2. A middle school math teacher had the class cut out circles for one math period. He thought this was kindergarten work and challenged the purpose of the assignment, which the teacher declined to state (“This is your assignment. Just do it.”). A minor confrontation ensued, and after that he did not want to go back to the class or do any more work in it. He has not made it through any math class since.
3. In a junior college English class, the teacher asked students to pick a topic and a position to defend in a paper. He chose a topic that excited him and decided to take the unconventional stance on it for the challenge of it. She approved all the topics. At the last minute the teacher said “Now—whatever position you’ve chosen on your topic, switch sides and take the opposite view!” This was supposed to stimulate them. Gene had already switched sides, so reversing his position mean taking the bland conventional position, and he completely lost interest. He did not have the confidence to ask the teacher if he could keep his position since he’d already reversed it.
4. In a psychology class the group was divided up into small teams for group projects, and he wound up in a threesome with two young women, one of whom he was attracted to and both of whom, it turned out, were attracted to him. I probably don’t have to spell out the kind of mess this turned into or how he wound up doing the project alone for a grade two of them did nothing to earn while having to sit down three times a week with two young women who started out hating each other and ended up both hating him, to the point of falsely accusing him behind his back.

It seemed as if he might thrive in a private, individually paced tutoring relationship, but there were never the means to provide him with that. Finally he did get referred to the county for independent study in lieu of some high school program, and this went well until he quit keeping appointments and simply fell through the cracks for several years.

wmspotts's avatar

Park Ranger. Don’t need too many social skills and math is usually not a big part of the job. It does however require outdoor abilities and a certain amount of integrity.

Zen_Again's avatar

He sounds a bit like me back then. I would also say sales, which I also did not like. The key is to find something you believe in and sell it – something which doesn’t involve “little money” – perhaps fundraising for a good cause. At the same time, keep taking courses – even one at a time – both towards credit, but mostly for keeping his nose to the ground and academic wits about him. Stay connected to studying – the key is learning (it seems so strange that it has to be explained nowadays) something he enjoys and might be useful. While working, know that everything is temporary – and to be aware of potential job offerings and opportunities. To be aware of his strengths and weaknesses, and to ultimately find what makes him happy, and money. I only found out in my forties.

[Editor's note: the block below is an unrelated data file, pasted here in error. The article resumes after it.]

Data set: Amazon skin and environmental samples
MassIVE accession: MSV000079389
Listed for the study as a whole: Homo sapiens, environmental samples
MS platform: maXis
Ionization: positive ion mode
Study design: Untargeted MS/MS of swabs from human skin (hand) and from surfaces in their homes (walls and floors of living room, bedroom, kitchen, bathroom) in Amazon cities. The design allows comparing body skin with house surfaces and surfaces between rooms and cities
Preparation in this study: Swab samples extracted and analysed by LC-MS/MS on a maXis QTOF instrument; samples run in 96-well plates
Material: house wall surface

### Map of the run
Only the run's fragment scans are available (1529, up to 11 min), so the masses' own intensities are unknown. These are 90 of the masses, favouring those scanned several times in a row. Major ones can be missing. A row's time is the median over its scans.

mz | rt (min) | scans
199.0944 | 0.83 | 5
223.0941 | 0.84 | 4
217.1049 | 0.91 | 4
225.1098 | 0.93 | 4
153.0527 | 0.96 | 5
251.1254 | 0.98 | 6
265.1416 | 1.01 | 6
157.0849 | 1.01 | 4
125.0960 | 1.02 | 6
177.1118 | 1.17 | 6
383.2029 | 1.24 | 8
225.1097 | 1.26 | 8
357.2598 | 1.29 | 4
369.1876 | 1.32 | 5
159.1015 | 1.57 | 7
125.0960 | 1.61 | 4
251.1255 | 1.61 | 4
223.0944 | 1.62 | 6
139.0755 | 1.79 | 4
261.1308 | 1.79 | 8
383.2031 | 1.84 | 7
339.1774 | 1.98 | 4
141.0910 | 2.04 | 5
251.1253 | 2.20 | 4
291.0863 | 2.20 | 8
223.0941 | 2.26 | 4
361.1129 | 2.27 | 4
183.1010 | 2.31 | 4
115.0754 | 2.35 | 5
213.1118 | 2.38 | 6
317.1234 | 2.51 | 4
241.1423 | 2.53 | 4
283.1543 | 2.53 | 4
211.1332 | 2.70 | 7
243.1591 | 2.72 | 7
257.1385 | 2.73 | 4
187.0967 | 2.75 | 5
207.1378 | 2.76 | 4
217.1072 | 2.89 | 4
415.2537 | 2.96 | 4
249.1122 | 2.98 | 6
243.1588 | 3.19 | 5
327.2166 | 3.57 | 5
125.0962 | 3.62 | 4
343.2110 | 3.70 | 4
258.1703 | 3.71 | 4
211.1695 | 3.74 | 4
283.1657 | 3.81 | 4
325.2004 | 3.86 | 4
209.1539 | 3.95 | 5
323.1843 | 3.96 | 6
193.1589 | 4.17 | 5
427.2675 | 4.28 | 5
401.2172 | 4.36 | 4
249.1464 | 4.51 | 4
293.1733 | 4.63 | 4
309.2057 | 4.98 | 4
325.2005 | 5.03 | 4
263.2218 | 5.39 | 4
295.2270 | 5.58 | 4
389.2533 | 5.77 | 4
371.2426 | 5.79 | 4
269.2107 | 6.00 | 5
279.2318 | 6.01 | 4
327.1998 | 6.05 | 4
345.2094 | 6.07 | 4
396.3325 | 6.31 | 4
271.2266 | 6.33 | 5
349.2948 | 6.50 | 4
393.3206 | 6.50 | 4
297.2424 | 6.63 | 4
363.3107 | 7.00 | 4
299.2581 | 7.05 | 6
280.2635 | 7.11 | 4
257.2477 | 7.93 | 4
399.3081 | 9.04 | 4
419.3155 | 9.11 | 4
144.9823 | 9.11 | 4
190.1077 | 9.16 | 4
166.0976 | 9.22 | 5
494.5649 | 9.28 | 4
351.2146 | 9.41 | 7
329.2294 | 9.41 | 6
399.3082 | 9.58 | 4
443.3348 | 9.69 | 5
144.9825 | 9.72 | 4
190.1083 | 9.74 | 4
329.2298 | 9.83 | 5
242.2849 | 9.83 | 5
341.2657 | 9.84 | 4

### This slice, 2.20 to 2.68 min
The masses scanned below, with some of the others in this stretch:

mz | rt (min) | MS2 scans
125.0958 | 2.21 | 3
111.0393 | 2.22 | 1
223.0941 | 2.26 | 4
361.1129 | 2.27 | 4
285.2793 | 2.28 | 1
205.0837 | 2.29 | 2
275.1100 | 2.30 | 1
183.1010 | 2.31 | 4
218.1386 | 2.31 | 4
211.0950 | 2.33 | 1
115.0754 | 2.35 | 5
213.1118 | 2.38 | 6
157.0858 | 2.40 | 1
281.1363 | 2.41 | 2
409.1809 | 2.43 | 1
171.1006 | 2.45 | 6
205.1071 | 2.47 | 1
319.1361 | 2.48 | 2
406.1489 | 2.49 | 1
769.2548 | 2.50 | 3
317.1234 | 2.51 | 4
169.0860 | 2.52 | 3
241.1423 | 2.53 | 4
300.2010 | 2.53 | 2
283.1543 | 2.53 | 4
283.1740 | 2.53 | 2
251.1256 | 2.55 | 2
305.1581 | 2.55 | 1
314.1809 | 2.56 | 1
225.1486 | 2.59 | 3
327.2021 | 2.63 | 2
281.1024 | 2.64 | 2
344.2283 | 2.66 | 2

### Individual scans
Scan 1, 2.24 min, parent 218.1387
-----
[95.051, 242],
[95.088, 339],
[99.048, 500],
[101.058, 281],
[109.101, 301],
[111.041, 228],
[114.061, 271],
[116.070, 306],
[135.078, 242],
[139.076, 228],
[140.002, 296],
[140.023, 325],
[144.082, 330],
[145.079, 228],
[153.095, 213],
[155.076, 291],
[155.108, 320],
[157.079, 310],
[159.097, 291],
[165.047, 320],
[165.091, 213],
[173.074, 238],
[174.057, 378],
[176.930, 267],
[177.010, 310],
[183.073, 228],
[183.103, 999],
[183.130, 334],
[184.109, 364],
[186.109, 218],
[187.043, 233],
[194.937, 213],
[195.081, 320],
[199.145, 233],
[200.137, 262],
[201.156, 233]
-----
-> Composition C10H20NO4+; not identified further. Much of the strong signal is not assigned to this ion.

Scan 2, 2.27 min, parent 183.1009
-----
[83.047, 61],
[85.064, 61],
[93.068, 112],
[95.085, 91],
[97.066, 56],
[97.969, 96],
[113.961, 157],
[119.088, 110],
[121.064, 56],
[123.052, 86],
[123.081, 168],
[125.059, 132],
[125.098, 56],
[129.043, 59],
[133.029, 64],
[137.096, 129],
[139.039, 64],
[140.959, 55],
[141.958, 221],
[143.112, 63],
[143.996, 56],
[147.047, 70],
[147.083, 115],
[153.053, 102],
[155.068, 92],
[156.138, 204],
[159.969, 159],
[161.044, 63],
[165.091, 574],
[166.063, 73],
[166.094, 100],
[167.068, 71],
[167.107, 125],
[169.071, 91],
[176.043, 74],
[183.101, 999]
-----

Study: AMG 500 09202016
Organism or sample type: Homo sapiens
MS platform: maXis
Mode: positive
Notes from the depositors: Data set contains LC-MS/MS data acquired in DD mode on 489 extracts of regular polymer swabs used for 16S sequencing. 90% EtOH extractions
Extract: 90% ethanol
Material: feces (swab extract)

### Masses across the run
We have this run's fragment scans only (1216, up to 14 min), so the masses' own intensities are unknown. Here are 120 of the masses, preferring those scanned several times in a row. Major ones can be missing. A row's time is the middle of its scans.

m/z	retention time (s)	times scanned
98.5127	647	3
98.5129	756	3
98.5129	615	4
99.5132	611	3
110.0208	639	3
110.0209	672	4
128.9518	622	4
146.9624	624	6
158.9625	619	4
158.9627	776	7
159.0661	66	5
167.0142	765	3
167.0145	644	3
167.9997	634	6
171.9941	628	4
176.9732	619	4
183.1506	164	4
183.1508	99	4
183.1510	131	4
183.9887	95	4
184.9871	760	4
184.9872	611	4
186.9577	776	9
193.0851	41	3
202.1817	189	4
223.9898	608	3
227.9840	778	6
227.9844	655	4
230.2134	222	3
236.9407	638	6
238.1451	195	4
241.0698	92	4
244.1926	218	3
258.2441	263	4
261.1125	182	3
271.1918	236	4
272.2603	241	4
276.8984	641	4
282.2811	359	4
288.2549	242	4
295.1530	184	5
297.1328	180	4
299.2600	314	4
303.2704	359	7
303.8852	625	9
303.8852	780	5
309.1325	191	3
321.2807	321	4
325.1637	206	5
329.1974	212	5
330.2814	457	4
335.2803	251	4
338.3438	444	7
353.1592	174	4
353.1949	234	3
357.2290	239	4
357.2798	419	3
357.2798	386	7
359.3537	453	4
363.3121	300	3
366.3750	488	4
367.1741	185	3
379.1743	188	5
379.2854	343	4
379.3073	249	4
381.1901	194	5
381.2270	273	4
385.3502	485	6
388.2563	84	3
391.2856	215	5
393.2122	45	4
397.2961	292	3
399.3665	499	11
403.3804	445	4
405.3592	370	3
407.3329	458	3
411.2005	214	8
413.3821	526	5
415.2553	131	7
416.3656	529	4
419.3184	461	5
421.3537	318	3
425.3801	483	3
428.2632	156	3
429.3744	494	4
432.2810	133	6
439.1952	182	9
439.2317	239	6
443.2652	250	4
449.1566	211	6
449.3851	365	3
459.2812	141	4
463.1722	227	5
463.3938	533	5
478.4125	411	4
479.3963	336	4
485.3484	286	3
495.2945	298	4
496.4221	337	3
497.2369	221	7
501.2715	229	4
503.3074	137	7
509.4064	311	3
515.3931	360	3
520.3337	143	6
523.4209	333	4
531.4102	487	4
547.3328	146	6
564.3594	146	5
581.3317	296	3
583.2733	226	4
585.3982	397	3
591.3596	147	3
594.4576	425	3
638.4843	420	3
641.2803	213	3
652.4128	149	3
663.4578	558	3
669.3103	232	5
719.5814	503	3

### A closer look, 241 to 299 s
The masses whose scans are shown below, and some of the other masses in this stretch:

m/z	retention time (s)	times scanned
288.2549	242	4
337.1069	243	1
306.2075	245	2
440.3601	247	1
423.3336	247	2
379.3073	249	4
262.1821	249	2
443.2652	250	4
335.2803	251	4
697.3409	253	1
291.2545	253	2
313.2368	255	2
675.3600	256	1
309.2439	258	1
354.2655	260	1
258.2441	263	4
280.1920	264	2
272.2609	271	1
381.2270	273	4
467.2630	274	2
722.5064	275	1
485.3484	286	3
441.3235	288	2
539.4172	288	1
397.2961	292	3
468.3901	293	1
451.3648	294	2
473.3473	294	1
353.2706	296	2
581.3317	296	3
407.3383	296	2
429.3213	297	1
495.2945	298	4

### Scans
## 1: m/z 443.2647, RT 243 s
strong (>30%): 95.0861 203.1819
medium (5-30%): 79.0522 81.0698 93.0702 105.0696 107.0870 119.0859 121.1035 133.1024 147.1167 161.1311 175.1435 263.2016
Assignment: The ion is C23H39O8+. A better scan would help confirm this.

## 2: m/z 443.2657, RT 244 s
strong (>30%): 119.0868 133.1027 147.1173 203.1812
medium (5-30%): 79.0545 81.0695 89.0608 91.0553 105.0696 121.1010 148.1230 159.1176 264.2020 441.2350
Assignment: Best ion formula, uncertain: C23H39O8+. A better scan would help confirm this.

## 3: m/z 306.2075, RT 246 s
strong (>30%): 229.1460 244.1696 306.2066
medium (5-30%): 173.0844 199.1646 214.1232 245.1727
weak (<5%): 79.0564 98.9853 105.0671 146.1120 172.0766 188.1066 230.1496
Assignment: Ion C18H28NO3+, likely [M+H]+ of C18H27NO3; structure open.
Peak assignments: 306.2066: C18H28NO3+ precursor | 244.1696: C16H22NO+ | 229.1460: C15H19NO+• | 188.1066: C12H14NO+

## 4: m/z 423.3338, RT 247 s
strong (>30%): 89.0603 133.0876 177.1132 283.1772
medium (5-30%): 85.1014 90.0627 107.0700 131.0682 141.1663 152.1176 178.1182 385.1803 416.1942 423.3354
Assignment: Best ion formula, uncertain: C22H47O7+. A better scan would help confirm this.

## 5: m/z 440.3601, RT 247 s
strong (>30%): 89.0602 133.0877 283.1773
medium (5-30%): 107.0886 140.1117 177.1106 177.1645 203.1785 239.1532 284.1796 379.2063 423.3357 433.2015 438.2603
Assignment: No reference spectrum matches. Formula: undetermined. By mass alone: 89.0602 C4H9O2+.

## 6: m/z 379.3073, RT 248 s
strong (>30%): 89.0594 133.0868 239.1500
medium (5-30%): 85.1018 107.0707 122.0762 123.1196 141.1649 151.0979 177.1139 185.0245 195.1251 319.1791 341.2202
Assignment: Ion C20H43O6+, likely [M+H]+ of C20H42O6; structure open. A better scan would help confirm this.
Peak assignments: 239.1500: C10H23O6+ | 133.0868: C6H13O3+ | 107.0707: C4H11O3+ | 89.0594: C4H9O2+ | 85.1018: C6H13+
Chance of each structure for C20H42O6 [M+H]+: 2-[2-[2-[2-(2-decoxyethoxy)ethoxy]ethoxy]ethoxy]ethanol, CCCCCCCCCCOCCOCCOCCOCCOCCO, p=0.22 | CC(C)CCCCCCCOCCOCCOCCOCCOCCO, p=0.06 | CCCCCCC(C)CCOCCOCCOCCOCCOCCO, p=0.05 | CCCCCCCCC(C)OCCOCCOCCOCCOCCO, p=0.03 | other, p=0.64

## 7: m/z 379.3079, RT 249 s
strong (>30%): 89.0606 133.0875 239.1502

zenele's avatar

@Jeruba So what became of the young man? It’s been a month.

Jeruba's avatar

Still fudging, not deciding. I have no idea what it will take to achieve some movement.

crm4803's avatar

Hi Jeruba, i guess commenting on this section after a gap of 5 years looks unusual. For a small introduction, i am based in Bangalore, India and have helped out my father in our real estate business. My father and I too share the same personalities and, we hated formal education. My father, couldn’t muster grades to pass the first time at junior college, but did so eventually. I was a miserable student when i went to college in USA. Later, i did manage to complete an Associate Degree online from Excelsior College in Business Administration. I took a combination of CLEP / DSST exams and two exams from Straighterline. I feel that online education could help or just blend in to Gene’s schedule.

It is better to aim for an Associates first and then a Bachelors. I would recommend real estate business, since it needs lots of empathy, patience and sharp communication skills. The presence of an elderly mentor could really help as well.

talljasperman's avatar

@Jeruba How about being a social worker? Or unit clerk in a hospital?

janbb's avatar

Jeruba be gone long time ago.